Left-wing policies have to be presented with tea and biscuits, and not with idealistic rhetoric and the waving of the red flag. Socialism has to be seen as the ‘patriotic’ choice for the electorate and something which is in the sensible interest of everyone. The language and tone has to be moderate and measured with a hint of the right-of-centre to bring on-side the non-partisan voter. This is not rocket science or quantum physics, but the way sensible political discourse can, and has, led to electoral success for the Labour party in the past

    Brexit
    Like many within the Labour movement I had got it seriously wrong on the issue of Brexit and believed the Labour party should have campaigned to remain within the European Union. This was wrong.
    The electoral devastation of both Labour and the Liberal Democrats proves this beyond a point.

    Labour was clearly seen as siding with a self-serving political establishment which wanted to ignore the will of the people and frustrate the wishes of northern working class voters in the hope that this would somehow win them electoral success. This was an inversion and betrayal of the radical traditions of the Labour movement and was more than illustrated in the figure of Jacob Rees-Mogg, who now claimed the mantle of the Leveller Colonel Rainsborough in defending the democratic will of the people – on behalf of the Tory party. A cringing site for anyone with a knowledge of socialist and Labour history.

  5. Harry Barnes
    16 December 2019

    As a consequence of Labour’s collapse at the general election and the move towards electing a fresh leader, a serious yet comradely debate is needed within the Labour movement on what our future direction of travel should be – and who can best lead this. Even if this is unlikely to happen, some of us should try to push for it.

    The manifesto that we should have been fighting the general election on should now form a major part of our discussions in relation to our direction of travel.

    Apart from the section on Brexit, which arose from an unsatisfactory attempt to reconcile conflicts inside both the PLP and the wider movement, it is a very important document, although as a manifesto it should really have honed-in on what could feasibly have been delivered within the lifetime of the new parliament. Yet it was so fully directed at overcoming the controls of capitalism, that many of its proposals would have been undermined by such powers within the operations of a mere five year period.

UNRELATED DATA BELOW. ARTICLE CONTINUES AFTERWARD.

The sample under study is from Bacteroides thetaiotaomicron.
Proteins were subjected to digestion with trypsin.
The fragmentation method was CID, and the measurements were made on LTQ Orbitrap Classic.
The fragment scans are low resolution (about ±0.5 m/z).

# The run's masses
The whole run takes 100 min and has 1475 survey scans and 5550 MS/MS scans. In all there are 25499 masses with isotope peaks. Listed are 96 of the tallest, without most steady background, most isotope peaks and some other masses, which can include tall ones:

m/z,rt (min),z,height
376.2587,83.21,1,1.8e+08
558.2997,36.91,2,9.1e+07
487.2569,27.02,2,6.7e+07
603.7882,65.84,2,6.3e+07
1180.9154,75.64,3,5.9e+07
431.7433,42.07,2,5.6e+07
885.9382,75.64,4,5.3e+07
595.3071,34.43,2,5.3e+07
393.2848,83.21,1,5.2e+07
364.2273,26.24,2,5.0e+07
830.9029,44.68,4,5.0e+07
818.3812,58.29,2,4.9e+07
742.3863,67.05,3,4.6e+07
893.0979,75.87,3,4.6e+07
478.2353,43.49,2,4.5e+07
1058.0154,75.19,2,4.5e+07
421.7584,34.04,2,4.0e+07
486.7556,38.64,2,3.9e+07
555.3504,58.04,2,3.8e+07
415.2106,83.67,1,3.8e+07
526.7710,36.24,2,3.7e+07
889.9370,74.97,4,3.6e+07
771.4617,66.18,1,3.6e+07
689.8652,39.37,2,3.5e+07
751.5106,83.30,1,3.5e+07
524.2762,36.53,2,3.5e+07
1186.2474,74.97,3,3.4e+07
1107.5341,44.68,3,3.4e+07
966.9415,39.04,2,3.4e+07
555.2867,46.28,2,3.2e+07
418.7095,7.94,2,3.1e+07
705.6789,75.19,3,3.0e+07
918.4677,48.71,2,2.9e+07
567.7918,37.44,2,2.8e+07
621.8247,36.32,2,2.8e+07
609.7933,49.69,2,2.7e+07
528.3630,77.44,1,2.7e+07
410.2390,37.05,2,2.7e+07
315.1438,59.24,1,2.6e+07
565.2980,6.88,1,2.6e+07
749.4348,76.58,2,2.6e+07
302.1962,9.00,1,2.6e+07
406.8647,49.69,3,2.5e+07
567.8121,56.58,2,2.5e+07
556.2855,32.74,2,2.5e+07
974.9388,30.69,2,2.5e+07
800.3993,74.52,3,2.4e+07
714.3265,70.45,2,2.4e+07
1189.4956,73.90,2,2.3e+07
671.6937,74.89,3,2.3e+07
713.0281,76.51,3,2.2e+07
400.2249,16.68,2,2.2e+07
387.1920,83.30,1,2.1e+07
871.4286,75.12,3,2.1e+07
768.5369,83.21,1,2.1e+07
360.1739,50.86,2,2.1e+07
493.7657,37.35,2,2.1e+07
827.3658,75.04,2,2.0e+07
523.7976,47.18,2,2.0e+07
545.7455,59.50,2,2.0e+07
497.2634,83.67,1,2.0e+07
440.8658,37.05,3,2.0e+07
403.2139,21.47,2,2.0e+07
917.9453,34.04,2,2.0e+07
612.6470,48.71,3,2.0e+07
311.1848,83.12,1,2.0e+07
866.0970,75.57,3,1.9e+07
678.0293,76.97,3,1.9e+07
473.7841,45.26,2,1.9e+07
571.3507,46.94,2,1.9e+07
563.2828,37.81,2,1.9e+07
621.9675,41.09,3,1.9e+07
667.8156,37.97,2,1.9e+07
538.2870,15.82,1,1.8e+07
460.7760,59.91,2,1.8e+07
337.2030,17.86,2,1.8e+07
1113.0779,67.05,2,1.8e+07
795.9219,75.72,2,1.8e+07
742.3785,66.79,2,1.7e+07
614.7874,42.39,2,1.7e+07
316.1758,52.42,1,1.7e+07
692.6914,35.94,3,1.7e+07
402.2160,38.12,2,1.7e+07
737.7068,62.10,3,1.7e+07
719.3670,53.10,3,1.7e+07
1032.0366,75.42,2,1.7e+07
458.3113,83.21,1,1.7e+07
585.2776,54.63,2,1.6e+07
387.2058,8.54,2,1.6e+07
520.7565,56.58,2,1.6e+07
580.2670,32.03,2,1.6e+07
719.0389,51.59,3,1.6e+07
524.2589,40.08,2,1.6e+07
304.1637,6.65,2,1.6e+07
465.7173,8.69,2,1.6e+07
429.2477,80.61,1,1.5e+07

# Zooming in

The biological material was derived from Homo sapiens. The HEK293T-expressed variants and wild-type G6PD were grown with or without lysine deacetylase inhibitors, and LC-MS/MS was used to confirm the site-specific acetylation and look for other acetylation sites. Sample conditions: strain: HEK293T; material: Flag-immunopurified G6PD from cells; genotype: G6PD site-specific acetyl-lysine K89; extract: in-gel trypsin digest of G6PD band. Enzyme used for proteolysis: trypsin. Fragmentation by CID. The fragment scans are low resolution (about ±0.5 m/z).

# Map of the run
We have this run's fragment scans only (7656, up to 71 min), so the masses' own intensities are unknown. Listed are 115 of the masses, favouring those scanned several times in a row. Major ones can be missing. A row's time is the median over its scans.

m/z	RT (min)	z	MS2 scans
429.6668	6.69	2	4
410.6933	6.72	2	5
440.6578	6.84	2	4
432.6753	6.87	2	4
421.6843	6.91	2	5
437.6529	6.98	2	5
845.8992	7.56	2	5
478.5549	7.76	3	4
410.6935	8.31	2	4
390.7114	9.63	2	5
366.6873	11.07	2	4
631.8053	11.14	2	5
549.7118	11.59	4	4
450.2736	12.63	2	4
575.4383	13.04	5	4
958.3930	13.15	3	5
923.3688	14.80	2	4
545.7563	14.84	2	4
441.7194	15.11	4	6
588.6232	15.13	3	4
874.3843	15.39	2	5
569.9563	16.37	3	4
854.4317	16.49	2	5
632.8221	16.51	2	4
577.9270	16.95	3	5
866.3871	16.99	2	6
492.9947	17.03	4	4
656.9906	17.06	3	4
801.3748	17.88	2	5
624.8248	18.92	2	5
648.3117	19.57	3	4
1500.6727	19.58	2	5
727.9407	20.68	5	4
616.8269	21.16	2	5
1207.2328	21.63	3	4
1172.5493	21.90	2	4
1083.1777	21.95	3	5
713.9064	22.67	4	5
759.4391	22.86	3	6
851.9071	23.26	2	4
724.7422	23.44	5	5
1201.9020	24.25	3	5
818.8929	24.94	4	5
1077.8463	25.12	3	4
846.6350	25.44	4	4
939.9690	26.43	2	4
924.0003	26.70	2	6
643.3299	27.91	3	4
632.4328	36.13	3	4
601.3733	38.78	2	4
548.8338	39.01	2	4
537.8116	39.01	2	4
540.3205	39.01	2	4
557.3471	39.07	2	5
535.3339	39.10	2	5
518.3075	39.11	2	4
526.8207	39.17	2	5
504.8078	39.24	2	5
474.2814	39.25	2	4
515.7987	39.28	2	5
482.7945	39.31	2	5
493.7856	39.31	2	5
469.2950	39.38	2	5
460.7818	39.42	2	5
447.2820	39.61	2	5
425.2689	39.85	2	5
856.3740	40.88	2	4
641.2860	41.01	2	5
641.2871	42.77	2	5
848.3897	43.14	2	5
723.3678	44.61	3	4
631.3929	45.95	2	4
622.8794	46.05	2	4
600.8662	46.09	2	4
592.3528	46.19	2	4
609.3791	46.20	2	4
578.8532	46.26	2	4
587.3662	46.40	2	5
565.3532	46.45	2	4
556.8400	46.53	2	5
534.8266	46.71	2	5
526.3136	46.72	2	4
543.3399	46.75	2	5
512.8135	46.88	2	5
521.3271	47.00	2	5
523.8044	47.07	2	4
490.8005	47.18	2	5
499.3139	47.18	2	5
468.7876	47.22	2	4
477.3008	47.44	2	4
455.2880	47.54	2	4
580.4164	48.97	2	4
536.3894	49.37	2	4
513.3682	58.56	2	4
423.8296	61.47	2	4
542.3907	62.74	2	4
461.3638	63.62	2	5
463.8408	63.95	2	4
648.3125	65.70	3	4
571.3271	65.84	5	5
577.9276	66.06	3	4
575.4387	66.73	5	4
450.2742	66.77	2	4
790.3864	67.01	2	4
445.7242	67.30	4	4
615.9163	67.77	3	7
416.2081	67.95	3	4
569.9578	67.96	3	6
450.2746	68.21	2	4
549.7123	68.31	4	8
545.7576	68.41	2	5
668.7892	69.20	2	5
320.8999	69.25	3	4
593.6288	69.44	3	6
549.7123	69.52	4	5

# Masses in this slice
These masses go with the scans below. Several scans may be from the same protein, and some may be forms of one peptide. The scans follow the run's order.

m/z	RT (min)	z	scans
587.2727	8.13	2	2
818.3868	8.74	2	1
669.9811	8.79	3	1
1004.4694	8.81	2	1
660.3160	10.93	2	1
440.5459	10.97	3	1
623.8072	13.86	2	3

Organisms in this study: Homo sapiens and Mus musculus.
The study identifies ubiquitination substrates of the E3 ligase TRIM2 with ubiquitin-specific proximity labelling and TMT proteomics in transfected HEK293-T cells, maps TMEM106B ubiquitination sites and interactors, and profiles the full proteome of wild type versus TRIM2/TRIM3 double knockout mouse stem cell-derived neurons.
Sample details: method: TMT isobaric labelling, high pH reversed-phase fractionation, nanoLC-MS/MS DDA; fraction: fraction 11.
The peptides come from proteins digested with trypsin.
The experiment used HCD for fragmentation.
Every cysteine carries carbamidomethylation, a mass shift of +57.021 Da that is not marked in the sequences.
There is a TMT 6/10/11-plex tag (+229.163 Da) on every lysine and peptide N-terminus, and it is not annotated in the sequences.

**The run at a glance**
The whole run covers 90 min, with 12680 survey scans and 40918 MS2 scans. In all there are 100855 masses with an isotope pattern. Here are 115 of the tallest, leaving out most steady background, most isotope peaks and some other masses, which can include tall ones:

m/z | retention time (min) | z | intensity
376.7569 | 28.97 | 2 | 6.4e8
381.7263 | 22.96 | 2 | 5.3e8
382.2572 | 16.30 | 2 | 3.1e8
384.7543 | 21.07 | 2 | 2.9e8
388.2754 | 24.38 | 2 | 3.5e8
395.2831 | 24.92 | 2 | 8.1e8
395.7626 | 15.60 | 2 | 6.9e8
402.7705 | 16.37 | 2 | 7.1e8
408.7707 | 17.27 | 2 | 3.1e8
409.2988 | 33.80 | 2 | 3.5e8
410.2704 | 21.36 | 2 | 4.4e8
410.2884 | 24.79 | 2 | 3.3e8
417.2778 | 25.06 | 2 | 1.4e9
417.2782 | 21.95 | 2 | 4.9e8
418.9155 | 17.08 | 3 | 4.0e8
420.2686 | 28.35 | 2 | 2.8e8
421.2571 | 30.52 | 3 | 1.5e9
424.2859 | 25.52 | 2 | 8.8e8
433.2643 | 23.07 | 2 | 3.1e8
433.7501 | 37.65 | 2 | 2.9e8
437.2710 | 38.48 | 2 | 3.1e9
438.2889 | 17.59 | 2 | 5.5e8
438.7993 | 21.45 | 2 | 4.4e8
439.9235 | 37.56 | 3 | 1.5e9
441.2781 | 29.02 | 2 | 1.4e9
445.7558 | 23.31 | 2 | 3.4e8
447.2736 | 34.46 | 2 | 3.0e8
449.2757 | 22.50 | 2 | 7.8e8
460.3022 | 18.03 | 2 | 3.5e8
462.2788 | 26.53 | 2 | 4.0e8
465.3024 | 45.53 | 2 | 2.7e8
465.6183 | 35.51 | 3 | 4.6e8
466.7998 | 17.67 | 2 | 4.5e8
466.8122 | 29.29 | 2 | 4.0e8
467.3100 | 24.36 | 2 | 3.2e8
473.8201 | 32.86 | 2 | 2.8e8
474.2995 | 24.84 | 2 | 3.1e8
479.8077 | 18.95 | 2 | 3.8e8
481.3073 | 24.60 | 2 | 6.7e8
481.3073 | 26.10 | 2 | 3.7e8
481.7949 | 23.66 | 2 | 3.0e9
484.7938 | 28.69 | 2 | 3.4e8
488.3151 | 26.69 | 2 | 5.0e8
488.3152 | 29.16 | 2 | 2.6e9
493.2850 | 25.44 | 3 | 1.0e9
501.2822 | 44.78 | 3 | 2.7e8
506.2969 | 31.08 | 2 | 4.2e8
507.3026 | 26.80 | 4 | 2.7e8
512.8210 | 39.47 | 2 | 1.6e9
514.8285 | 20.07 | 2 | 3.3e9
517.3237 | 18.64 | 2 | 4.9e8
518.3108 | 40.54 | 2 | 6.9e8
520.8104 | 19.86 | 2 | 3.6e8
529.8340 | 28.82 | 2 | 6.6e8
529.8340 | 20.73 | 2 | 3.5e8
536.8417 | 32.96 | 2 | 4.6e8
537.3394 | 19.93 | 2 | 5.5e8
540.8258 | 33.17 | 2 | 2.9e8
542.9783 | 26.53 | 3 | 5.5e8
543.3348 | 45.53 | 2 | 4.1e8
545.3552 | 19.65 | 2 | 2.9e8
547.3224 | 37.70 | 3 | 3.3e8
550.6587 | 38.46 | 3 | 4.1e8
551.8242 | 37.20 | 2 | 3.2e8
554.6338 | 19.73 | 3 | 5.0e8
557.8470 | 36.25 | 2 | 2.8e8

In shaping Labour’s old Clause 4 and planning earlier socialist programmes, Sidney Webb was so fully aware of the powers of capitalism that he stressed the need for care and gradualism. He was even depicted as walking slowly in front of a socialist steamroller holding a red flag. For when a specific expliotive power of capital is tackled, capitalism is likely to turn to fresh devices that will then need to be dealt with – and that slows up the process. We can’t just wish away the powers of capital. It requires steamroller type persistence.

    Labour’s manifesto should not be seen as something which could ever have been delivered in the life of a single parliament, but as a general direction of travel.

    The manifesto did, however, start out on a key item which needs to be a top priority (before we run out of time) – the need to tackle climate change via what it called a ‘Green Industrial Revolution’. On this, the Manifesto covered the key areas of the economy and energy, transport, environment and animal welfare. It is a pity that its proposals were not given wider publicity – even by the party itself. There was even a case for the Green Party pulling out of many parliamentary contests and joining in the support of Labour candidates on this matter. The other key sections were on the need to ‘Rebuild Our Social Services’, how to ‘Tackle Poverty and Inequality’, and the need for ‘A New Internationalism’.

    But as this was a manifesto for a general election in which we were seeking to become a government for the next five years, it was not something we could democratically have hoped to deliver in that period. Yet there were few references to time restraints, apart from the reference to delivering “free full-fibre boardband by 2030”.

    There were times when the manifesto went over the top in its claims, such as the “ambitious Vision Zero approach to UK road safety, striving for zero deaths and serious injuries”. Well that is not going to happen as long as we have road transport – although actions could significantly reduce such killings and injuries.

    Then the section headed ‘Ministry for Employment Rights’ contains the need for no less than 30 full items. It is difficult to see these getting onto the statute books within a five-year period – unless we adopt a Militant-style Enabling Act.